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5G Obs – With 5G Car Connectivity “Car Makers Become Systems Integrators”

In urban traffic and on FCA’s Lingotto roof track: these are the two environments in which we tested prototype cars connected to a 5G network in Turin, Italy. About this—for now—very competitive niche, I spoke with Gilberto Ceresa, Head of Global Connectivity Team and (Italiano qui) CIO EMEA & LATAM of Fiat Chrysler Automobiles.

Car connectivity is a reality: cars are already connected via GPS or infrared and to our smartphones, but they have yet to be connected to the road infrastructure and to the other cars. Within telco technology 5G holds the greatest potential for vehicles thanks to its low latency (signal transmission time, which in 5G is just milliseconds), and its considerable throughput.

It is still some time out for cars—and in the future for self-driving cars—to drive around connected to a 5G network, but the vehicles on the streets and on the roof track in Turin in mid-November (below the use cases presented at the Turin 5GAA* event**) were a proxy for the fast pace at which the research centers of carriers, car manufacturers and network infrastructure providers are working.

Riding on the cars presented by FCA and other 5GAA members in Turin does not fully reveal ​​the complexity of the technology lies behind, the offer of which keeps increasing. How does a car maker like FCA tackle this environment?

First of all, a few months ago we launched a further evolution of our technological platform which goes by the commercial name of myUconnect. In a nutshell, myUconnect integrates the systems of the partners *** in our ecosystem and manages the systems and the functionality onboard and, in particular, the Telematic Box, which connects the vehicle with the cloud and our infotainment system. The new infotainment system will be Android-based and able to manage Android applications and an app store through which users can purchase also gasoline or coffee or ask their EV to schedule a stop at the most practical charging station during a trip. To perform these functions, the ecosystem uses also an off-board system externally connecting the vehicle to the cloud. It’s an ecosystem based on the technology available currently, the LTE E 4G infrastructure, but it’s 5G ready.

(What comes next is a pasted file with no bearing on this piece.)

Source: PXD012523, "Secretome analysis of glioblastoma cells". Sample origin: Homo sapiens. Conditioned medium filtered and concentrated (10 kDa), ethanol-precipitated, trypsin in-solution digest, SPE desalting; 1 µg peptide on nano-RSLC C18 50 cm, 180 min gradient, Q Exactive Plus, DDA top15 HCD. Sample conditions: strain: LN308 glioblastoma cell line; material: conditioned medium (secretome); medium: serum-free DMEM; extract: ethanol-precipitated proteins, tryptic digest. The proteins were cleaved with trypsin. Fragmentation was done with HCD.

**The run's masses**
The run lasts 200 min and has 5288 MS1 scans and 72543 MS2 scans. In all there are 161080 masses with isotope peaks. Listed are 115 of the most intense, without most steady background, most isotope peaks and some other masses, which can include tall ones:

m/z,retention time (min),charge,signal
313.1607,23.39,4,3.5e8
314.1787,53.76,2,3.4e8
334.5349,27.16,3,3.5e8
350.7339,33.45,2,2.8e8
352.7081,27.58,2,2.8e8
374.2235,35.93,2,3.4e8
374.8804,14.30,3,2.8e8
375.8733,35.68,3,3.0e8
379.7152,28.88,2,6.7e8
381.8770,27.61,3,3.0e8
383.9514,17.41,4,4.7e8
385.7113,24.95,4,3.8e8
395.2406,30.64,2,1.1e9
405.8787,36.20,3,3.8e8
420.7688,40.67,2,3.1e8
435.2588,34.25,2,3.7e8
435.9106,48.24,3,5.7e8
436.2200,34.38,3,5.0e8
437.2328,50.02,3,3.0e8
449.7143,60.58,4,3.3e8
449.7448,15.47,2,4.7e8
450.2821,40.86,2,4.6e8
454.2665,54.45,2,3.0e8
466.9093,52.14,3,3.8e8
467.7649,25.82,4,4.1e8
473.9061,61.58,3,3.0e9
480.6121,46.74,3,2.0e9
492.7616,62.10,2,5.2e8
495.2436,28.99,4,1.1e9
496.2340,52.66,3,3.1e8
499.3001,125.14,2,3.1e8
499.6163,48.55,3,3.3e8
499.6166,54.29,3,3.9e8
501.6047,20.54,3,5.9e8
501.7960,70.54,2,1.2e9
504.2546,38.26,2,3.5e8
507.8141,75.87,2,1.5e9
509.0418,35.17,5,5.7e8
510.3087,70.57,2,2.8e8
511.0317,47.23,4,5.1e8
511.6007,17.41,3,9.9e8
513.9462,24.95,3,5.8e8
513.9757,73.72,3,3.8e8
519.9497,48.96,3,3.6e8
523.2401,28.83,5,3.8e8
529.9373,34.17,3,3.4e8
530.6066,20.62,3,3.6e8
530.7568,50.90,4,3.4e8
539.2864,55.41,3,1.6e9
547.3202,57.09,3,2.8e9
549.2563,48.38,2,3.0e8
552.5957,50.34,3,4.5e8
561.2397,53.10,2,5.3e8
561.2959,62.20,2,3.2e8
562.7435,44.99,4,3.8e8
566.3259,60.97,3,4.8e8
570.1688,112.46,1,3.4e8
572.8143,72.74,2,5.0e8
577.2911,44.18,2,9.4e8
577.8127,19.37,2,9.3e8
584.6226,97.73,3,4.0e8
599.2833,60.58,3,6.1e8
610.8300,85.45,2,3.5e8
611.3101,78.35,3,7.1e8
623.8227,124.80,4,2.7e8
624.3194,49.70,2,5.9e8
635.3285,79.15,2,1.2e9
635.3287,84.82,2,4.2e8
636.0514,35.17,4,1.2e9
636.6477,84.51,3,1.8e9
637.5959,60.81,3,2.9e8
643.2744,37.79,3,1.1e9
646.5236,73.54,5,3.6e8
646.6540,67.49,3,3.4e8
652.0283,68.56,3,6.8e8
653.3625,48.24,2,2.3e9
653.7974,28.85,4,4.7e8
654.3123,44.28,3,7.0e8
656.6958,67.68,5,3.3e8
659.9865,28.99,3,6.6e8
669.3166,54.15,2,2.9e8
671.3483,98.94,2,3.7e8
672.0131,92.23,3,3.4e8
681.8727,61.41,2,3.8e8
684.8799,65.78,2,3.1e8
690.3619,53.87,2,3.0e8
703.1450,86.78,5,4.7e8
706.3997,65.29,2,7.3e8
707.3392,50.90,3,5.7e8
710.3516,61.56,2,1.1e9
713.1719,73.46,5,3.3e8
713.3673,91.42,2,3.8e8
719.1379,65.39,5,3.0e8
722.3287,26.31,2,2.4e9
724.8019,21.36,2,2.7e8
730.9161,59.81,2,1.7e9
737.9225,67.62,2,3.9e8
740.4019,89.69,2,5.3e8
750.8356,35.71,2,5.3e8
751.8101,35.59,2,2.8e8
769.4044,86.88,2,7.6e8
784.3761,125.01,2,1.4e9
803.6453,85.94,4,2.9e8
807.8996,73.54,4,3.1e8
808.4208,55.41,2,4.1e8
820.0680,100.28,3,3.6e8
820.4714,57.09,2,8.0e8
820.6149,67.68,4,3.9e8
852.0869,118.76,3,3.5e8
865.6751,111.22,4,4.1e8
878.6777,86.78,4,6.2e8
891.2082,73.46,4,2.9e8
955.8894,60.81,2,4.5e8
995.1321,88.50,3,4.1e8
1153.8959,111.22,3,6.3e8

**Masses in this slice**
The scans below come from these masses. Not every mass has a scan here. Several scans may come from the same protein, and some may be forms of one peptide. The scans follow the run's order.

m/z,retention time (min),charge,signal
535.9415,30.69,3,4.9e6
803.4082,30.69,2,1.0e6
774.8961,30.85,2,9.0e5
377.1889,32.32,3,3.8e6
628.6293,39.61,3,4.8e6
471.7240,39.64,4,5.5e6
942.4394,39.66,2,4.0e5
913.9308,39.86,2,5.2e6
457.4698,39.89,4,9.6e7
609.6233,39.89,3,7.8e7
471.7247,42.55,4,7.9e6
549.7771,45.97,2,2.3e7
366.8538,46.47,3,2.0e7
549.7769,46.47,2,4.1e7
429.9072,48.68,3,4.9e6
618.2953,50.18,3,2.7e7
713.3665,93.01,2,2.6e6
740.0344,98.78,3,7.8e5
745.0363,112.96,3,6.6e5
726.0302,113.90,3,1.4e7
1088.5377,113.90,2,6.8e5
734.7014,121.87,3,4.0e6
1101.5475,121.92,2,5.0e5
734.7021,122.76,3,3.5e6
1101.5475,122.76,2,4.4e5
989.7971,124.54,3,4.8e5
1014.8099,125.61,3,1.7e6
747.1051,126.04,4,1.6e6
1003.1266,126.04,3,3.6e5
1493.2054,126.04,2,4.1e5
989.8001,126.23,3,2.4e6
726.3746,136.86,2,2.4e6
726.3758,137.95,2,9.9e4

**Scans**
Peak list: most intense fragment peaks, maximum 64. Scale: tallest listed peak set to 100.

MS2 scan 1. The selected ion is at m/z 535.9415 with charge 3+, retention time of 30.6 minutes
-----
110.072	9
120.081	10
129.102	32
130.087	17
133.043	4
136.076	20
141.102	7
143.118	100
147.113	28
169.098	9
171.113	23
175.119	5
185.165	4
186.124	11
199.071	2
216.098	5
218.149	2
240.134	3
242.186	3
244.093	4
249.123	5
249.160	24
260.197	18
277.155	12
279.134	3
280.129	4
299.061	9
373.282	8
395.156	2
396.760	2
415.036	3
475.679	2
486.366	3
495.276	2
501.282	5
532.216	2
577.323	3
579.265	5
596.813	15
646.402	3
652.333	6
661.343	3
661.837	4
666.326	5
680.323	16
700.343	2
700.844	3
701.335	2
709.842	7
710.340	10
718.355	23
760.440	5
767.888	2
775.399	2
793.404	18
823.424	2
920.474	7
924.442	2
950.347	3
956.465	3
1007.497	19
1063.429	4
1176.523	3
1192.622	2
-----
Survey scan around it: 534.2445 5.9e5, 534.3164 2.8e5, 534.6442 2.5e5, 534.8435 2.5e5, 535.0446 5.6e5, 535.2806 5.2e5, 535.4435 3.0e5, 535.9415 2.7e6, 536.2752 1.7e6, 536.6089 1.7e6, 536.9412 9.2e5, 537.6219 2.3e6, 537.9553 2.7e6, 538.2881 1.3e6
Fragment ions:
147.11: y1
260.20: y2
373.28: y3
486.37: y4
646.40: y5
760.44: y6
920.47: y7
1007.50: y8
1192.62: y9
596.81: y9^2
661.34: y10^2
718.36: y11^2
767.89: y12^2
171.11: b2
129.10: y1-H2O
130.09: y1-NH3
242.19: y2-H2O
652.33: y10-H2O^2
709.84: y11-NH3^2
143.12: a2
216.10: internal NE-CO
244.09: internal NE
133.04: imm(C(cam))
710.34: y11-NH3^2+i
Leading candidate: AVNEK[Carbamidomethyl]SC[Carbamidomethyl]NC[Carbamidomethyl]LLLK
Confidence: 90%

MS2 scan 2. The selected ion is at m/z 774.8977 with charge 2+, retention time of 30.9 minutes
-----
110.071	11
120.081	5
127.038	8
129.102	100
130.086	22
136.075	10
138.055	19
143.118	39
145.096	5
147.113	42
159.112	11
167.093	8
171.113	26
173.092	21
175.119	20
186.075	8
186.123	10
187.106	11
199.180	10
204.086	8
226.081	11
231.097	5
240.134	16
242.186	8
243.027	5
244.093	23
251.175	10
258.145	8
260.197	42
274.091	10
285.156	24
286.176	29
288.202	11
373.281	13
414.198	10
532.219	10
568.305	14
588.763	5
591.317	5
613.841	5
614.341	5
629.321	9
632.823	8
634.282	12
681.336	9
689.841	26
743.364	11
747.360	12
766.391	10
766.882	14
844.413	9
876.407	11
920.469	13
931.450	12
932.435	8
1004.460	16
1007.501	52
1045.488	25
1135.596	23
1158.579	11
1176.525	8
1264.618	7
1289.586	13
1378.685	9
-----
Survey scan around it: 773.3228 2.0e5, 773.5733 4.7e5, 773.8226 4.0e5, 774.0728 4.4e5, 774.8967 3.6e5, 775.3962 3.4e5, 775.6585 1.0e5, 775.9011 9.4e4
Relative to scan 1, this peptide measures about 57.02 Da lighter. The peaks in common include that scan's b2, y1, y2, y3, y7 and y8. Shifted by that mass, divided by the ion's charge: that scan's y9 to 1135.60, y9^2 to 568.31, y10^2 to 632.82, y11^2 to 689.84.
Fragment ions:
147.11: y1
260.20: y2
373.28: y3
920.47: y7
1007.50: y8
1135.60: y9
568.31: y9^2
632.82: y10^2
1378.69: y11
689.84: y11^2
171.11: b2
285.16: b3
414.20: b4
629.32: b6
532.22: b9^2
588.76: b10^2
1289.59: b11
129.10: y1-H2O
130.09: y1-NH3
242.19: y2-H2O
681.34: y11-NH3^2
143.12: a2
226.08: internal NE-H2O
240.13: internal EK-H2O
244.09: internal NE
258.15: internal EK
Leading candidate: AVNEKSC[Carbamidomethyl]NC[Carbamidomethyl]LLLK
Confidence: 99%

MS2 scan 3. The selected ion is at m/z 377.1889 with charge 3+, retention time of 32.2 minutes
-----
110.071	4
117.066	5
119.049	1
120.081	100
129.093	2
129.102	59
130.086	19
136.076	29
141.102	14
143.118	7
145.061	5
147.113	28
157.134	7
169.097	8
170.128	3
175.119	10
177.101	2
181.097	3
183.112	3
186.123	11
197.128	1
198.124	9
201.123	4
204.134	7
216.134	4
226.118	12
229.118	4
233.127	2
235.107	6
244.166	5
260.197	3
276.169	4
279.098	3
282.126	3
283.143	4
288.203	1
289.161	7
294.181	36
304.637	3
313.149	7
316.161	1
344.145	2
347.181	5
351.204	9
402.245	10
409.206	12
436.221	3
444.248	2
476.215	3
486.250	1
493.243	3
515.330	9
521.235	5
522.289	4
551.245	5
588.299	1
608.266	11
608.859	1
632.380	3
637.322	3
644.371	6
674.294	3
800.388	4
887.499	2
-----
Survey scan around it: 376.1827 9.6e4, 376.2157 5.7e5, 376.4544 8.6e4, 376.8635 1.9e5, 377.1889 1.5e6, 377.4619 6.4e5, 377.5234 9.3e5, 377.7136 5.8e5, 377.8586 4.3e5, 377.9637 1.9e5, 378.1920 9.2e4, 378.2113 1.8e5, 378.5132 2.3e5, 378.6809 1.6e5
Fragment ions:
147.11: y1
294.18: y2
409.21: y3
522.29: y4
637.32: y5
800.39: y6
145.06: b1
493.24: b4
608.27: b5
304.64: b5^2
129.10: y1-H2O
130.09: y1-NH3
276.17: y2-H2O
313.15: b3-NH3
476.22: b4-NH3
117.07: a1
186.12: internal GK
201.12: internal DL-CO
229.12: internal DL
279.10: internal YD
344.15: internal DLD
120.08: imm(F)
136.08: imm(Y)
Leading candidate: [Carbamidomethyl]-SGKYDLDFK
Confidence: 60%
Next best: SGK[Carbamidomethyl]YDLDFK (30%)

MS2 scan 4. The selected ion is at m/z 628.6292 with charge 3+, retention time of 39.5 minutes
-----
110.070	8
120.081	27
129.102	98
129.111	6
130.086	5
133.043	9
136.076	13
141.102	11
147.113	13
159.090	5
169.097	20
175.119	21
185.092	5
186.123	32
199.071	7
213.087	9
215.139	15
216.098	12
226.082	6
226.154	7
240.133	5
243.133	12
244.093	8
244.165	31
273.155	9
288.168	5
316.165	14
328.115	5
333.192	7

In Turin, as you saw, we presented prototypes that are already real tests. With our partners, we develop and build on these tests, and are creating proofs of concept. We are working at being 5G ready for when the 5G infrastructure and coverage will be made available by telecom operators.

To wrap this up, vehicle onboard technology is definitely becoming more and more complex, and auto makers must increasingly integrate not just the hardware components onboard but also software and solutions in the cloud.

Beyond being just a means to move around, cars are becoming, owing to these new technologies, more and more a means to manage connected services on an evolution path similar to that of mobile phones—some years ago they provided only voice and SMSs and today we use them for everything.

As you say, the partners and the competitors in the key sectors are very active, but how about the consumer? Does the consumer understand the potential and are they willing to pay?

In the industry, our tech partners and all auto makers fully understand the evolution, and everyone is investing.

The consumer will likely understand it as new services become available. It will be easier, of course, for the younger generations, who are digital natives and already much more connected and used to the digital shared economy, among other things.

An important point is that, in the spirit of our brands, the technology must be user friendly and connect to networks and infrastructures in an immediate and transparent way, as is the case with smartphones. We are working at this. It is not an on-off process: it will take years to complete the evolution process, as well as generational changes and the evolution of vehicles.